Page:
United States District Court, D. New Jersey
DANIEL M. SPOSITI, Plaintiff,
DR. HELEN REYCHECK et al., Defendants.
B. KUGLER UNITED STATES DISTRICT JUDGE
plaintiff, Daniel M. Spositi, was detained at the Atlantic
County Jail, in Mays Landing, New Jersey, when he commenced
this action. He is proceeding pro se with a civil rights
complaint filed under 42 U.S.C. § 1983. This Court
previously granted Mr. Spositi leave to proceed in forma
pauperis. (ECF No. 7.)
Court must now review the complaint under 28 U.S.C. §
1915(e) to determine whether it should be dismissed as
frivolous or malicious, for failure to state a claim upon
which relief may be granted, or because it seeks monetary
relief from a defendant who is immune from suit. For the
following reasons, the § 1983 claim will be dismissed as
against defendant CFG Health Systems LLC, but the remainder
of the complaint will be permitted to proceed.
allegations of the complaint will be construed as true for
the purposes of this opinion. The complaint names as
defendants CFG Health Systems LLC (“CFG”), the
healthcare services provider for the Atlantic County Jail, as
well as two doctors allegedly employed by CFG, Dr. Helen
Reycheck and Dr. Bagchai. (Compl., ECF No. 1.)
Spositi explains that he is a veteran of Operation Iraqi
Freedom, Operation Enduring Freedom, and Operation New Dawn
and, consequently, that he suffers from post-traumatic stress
dis (“PTSD”), major depressive disorder, and
survivor guilt. (Id. at 6.) To treat these
conditions, Mr. Spositi had been prescribed Zoloft and, to
aid in sleeping, trazodone. (Id.) Mr. Spositi
alleges that he explained these circumstances to Dr. Reycheck
on February 29, 2016, but that she told him he would
“have to see her boss” sometime after March 4,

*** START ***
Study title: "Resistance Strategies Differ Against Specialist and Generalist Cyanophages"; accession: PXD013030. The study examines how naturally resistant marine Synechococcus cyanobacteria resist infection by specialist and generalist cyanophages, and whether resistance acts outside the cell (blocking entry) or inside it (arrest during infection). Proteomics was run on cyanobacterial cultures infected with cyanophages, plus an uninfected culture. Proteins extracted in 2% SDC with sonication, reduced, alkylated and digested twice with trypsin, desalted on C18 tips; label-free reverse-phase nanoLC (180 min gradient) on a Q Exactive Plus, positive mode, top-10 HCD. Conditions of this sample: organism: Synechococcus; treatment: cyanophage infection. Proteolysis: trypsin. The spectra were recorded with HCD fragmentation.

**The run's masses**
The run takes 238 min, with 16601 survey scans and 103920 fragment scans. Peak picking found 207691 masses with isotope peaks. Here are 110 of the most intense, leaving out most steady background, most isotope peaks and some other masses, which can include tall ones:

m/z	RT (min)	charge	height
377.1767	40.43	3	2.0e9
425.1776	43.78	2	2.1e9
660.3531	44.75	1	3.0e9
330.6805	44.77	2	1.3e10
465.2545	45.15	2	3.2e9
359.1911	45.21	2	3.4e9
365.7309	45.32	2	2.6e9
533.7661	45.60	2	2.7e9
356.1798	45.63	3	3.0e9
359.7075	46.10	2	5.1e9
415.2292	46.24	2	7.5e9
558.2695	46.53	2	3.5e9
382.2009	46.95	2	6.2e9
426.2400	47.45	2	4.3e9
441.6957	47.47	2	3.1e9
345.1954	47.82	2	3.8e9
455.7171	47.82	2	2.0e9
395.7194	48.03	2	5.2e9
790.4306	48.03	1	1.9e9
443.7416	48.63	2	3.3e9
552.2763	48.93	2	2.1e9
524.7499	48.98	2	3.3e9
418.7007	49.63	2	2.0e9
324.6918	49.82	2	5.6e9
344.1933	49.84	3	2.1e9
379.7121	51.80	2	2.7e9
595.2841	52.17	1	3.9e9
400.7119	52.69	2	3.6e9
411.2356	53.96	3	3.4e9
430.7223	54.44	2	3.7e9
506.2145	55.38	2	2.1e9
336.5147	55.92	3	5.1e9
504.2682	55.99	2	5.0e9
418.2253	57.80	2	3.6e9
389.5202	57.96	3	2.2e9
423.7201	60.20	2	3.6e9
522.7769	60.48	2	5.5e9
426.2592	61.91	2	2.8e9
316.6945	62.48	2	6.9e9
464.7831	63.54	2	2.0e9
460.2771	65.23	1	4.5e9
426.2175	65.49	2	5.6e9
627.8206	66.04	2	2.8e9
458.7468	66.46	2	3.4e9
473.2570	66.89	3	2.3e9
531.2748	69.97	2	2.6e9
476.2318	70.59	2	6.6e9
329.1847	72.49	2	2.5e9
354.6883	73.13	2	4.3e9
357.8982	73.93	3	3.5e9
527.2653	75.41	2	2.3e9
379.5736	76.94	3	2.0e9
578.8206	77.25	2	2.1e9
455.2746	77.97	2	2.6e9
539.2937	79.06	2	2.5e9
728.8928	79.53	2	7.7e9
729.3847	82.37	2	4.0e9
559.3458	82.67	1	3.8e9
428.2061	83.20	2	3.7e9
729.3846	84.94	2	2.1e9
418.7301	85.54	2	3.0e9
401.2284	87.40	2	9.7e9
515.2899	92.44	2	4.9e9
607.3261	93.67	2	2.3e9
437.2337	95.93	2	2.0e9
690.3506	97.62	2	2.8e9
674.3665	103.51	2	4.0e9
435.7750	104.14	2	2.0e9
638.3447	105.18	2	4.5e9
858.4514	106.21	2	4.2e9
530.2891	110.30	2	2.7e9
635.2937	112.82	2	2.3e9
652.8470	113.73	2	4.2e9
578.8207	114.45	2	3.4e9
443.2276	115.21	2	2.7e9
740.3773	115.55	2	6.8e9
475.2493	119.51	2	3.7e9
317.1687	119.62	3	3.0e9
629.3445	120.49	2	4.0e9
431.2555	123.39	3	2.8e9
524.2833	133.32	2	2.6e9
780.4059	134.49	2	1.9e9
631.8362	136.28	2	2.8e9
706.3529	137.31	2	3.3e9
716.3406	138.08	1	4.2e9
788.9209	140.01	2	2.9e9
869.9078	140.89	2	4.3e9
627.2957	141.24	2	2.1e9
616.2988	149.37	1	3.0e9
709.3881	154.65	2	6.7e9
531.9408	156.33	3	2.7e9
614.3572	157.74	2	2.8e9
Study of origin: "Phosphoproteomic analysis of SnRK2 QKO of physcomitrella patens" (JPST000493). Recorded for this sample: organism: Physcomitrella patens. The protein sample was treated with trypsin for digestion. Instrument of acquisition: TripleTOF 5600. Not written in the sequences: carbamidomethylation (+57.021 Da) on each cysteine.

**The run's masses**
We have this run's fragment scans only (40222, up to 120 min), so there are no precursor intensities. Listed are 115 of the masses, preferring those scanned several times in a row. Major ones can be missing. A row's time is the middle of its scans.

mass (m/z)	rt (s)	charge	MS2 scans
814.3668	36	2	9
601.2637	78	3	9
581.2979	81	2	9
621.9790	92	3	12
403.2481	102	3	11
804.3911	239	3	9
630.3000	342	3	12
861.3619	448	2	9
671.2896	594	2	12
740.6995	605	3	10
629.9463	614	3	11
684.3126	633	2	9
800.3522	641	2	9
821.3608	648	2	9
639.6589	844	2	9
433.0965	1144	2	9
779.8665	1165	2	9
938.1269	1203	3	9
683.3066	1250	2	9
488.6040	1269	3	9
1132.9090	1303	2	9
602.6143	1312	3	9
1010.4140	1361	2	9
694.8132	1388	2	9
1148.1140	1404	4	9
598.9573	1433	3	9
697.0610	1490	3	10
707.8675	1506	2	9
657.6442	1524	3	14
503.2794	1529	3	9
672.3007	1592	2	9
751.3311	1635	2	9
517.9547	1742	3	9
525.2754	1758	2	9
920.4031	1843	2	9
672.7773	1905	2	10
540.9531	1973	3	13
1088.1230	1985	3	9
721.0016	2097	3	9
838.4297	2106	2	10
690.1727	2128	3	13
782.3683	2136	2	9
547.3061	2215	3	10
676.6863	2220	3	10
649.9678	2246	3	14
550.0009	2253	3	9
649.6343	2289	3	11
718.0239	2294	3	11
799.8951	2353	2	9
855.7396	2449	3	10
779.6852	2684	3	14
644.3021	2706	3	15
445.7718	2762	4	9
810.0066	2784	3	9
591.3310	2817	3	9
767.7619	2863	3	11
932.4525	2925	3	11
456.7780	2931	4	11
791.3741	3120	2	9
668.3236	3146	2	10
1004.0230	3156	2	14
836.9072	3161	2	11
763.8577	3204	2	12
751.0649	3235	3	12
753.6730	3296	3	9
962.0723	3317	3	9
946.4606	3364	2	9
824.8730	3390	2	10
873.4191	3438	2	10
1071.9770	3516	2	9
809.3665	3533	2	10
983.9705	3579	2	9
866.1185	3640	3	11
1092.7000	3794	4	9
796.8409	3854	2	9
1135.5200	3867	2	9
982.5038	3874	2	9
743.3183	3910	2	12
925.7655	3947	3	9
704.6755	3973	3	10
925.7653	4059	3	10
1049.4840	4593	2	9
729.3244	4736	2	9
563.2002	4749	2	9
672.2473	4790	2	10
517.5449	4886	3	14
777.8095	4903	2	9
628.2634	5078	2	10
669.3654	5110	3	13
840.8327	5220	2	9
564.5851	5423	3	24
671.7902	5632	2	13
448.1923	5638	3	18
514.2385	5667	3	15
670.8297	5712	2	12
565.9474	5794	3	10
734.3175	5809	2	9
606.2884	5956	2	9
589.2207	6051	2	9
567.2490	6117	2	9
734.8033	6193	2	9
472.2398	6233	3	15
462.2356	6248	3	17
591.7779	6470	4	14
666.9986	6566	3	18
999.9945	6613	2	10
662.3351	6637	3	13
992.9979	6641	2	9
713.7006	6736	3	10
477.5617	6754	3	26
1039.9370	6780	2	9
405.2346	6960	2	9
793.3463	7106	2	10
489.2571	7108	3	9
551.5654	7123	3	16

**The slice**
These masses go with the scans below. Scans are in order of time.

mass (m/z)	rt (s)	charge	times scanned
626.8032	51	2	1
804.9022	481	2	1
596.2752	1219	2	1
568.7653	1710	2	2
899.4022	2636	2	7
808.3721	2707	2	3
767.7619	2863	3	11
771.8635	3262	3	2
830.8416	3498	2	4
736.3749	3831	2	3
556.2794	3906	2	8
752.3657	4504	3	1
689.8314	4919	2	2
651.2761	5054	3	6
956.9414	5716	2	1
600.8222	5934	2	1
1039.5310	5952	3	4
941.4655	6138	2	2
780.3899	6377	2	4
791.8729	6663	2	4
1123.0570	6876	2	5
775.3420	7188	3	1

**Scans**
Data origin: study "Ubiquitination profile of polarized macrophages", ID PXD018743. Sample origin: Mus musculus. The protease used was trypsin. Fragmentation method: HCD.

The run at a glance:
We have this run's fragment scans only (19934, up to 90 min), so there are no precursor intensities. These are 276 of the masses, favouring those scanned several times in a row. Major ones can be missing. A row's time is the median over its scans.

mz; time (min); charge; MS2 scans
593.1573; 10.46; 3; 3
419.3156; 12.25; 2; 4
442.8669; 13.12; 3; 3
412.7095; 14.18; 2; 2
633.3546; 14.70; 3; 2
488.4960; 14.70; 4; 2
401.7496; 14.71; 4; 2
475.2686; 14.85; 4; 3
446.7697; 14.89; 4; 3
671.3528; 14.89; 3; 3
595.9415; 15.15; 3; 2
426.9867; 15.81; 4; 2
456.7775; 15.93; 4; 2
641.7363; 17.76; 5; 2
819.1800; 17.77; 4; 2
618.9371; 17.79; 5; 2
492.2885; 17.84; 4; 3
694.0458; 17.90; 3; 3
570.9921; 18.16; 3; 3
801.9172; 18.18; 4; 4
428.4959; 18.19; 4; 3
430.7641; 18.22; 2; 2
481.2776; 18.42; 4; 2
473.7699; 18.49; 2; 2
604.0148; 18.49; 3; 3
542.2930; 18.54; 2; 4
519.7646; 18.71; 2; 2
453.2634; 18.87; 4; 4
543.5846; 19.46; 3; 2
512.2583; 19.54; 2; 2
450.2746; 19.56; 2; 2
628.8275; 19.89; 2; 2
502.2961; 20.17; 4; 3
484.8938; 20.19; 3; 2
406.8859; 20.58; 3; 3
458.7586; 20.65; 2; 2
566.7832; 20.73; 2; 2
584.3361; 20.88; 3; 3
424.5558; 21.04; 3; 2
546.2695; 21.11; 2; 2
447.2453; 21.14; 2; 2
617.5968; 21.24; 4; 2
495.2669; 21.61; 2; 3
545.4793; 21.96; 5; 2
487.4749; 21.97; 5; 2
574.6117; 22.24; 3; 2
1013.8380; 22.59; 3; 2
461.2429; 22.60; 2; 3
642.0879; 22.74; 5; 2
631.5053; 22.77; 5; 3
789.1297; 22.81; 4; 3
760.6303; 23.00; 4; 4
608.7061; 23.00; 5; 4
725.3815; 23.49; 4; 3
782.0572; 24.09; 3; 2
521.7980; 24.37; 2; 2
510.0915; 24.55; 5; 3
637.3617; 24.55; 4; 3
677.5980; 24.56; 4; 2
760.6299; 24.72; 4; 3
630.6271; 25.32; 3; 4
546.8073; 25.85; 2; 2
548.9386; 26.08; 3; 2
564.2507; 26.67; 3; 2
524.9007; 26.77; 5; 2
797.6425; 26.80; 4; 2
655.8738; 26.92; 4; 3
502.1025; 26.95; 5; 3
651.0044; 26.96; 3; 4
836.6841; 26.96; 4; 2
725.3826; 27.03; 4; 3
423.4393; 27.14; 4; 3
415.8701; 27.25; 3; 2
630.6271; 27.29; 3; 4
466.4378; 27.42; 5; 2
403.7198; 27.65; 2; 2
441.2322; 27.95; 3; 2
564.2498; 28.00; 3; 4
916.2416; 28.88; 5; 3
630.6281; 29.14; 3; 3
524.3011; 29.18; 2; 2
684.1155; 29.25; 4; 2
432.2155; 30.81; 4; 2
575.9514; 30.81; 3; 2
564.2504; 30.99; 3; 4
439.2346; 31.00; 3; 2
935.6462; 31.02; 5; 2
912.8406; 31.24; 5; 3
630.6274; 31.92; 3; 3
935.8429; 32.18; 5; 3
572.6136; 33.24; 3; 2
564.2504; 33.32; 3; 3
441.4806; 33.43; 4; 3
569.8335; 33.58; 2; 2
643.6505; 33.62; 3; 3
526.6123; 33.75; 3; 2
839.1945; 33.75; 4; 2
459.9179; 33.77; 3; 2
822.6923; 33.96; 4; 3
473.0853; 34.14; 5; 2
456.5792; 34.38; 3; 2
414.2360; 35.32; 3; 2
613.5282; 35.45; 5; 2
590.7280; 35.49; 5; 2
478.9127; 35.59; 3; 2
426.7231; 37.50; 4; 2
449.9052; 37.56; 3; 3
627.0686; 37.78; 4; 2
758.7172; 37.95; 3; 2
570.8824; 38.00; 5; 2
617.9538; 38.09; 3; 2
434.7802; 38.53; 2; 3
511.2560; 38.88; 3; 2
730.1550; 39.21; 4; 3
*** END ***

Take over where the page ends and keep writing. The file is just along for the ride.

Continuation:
2016 (apparently for approval of his prescriptions).
(Id.) Mr. Spositi asserts that Dr. Reycheck told him
that if he wanted better treatment he should stay out of
Spositi further alleges that he explained the same
circumstances to Dr. Bagchai on approximately March 12, 2016.
(Id.) He contends that Dr. Bagchai prescribed
Mirtazapine in place of both the Zoloft and the trazodone,
despite Mr. Spositi informing him that a prior prescription
of Mirtazapine had been discontinued as ineffective and
negatively impacting Mr. Spositi's blood
pressure. (Id. at 6-7.) Although Dr.
Bagchai allegedly told Mr. Spositi that they would follow up
in a month, Mr. Spositi alleges that, at the time he prepared
the complaint, six weeks had passed without another meeting.
Spositi alleges that he thus lacked any treatment for his
condition for thirty days, and that the change in
prescriptions left him “to suffer flashbacks and face
severe survival guilt, depression and extreme anxiety.”
(Id. at 4.) He seeks compensatory damages for these
injuries. (Id. at 5.)
STANDARD OF REVIEW
the Prison Litigation Reform Act, Pub. L. 104-134,
§§ 801-810, 110 Stat. 1321-66 to 1321-77 (Apr. 26,
1996) (“PLRA”), district courts must review
complaints when the plaintiff is proceeding in forma
pauperis. See 28 U.S.C. § 1915(e)(2)(B). The PLRA
directs district courts to sua sponte dismiss claims that are
frivolous or malicious, that fail to state a claim upon which
relief may be granted, or that seek monetary relief from a
defendant who is immune from such relief. See 28
U.S.C. § 1915(e)(2)(B).
legal standard for dismissing a complaint for failure to
state a claim pursuant to 28 U.S.C. § 1915(e)(2)(B)(ii)
is the same as that for dismissing a complaint pursuant to
Federal Rule of Civil Procedure 12(b)(6).” Schreane
v. Seana, 506 F. App'x 120, 122 (3d Cir. 2012) (per
curiam). That standard is set forth in Ashcroft v.
Iqbal, 556 U.S. 662 (2009), and Bell Atlantic Corp.
v. Twombly, 550 U.S. 544 (2007). To survive the
Court's screening for failure to state a claim, the
complaint must allege “sufficient factual matter to
show that the claim is facially plausible.” Fowler
v. UPMC Shadyside, 578 F.3d 203, 210 (3d Cir. 2009)
(internal quotation marks omitted). “A claim has facial
plausibility when the plaintiff pleads factual content that
allows the court to draw the reasonable inference that the
defendant is liable for the misconduct alleged.”
Iqbal, 556 U.S. at 678; see also Fair Wind
Sailing, Inc. v. Dempster, 764 F.3d 303, 308 n.3 (3d
Cir. 2014). “A pleading that offers ‘labels and
conclusions' or ‘a formulaic recitation of the
elements of a cause of action will not do.'”
Iqbal, 556 U.S. at 678 (quoting Twombly,
550 U.S. at 555).
pleadings, as always, will be liberally construed. See
Haines v. Kerner, 404 U.S. 519, 520 (1972) (per curiam);
Glunk v. Noone, 689 F. App'x 137, 139 (3d Cir.
2017) (per curiam). Nevertheless, “pro se litigants
still must allege sufficient facts in their complaints to
support a claim.” Mala v. Crown Bay Marina,
Inc., 704 F.3d 239, 245 (3d Cir. 2013).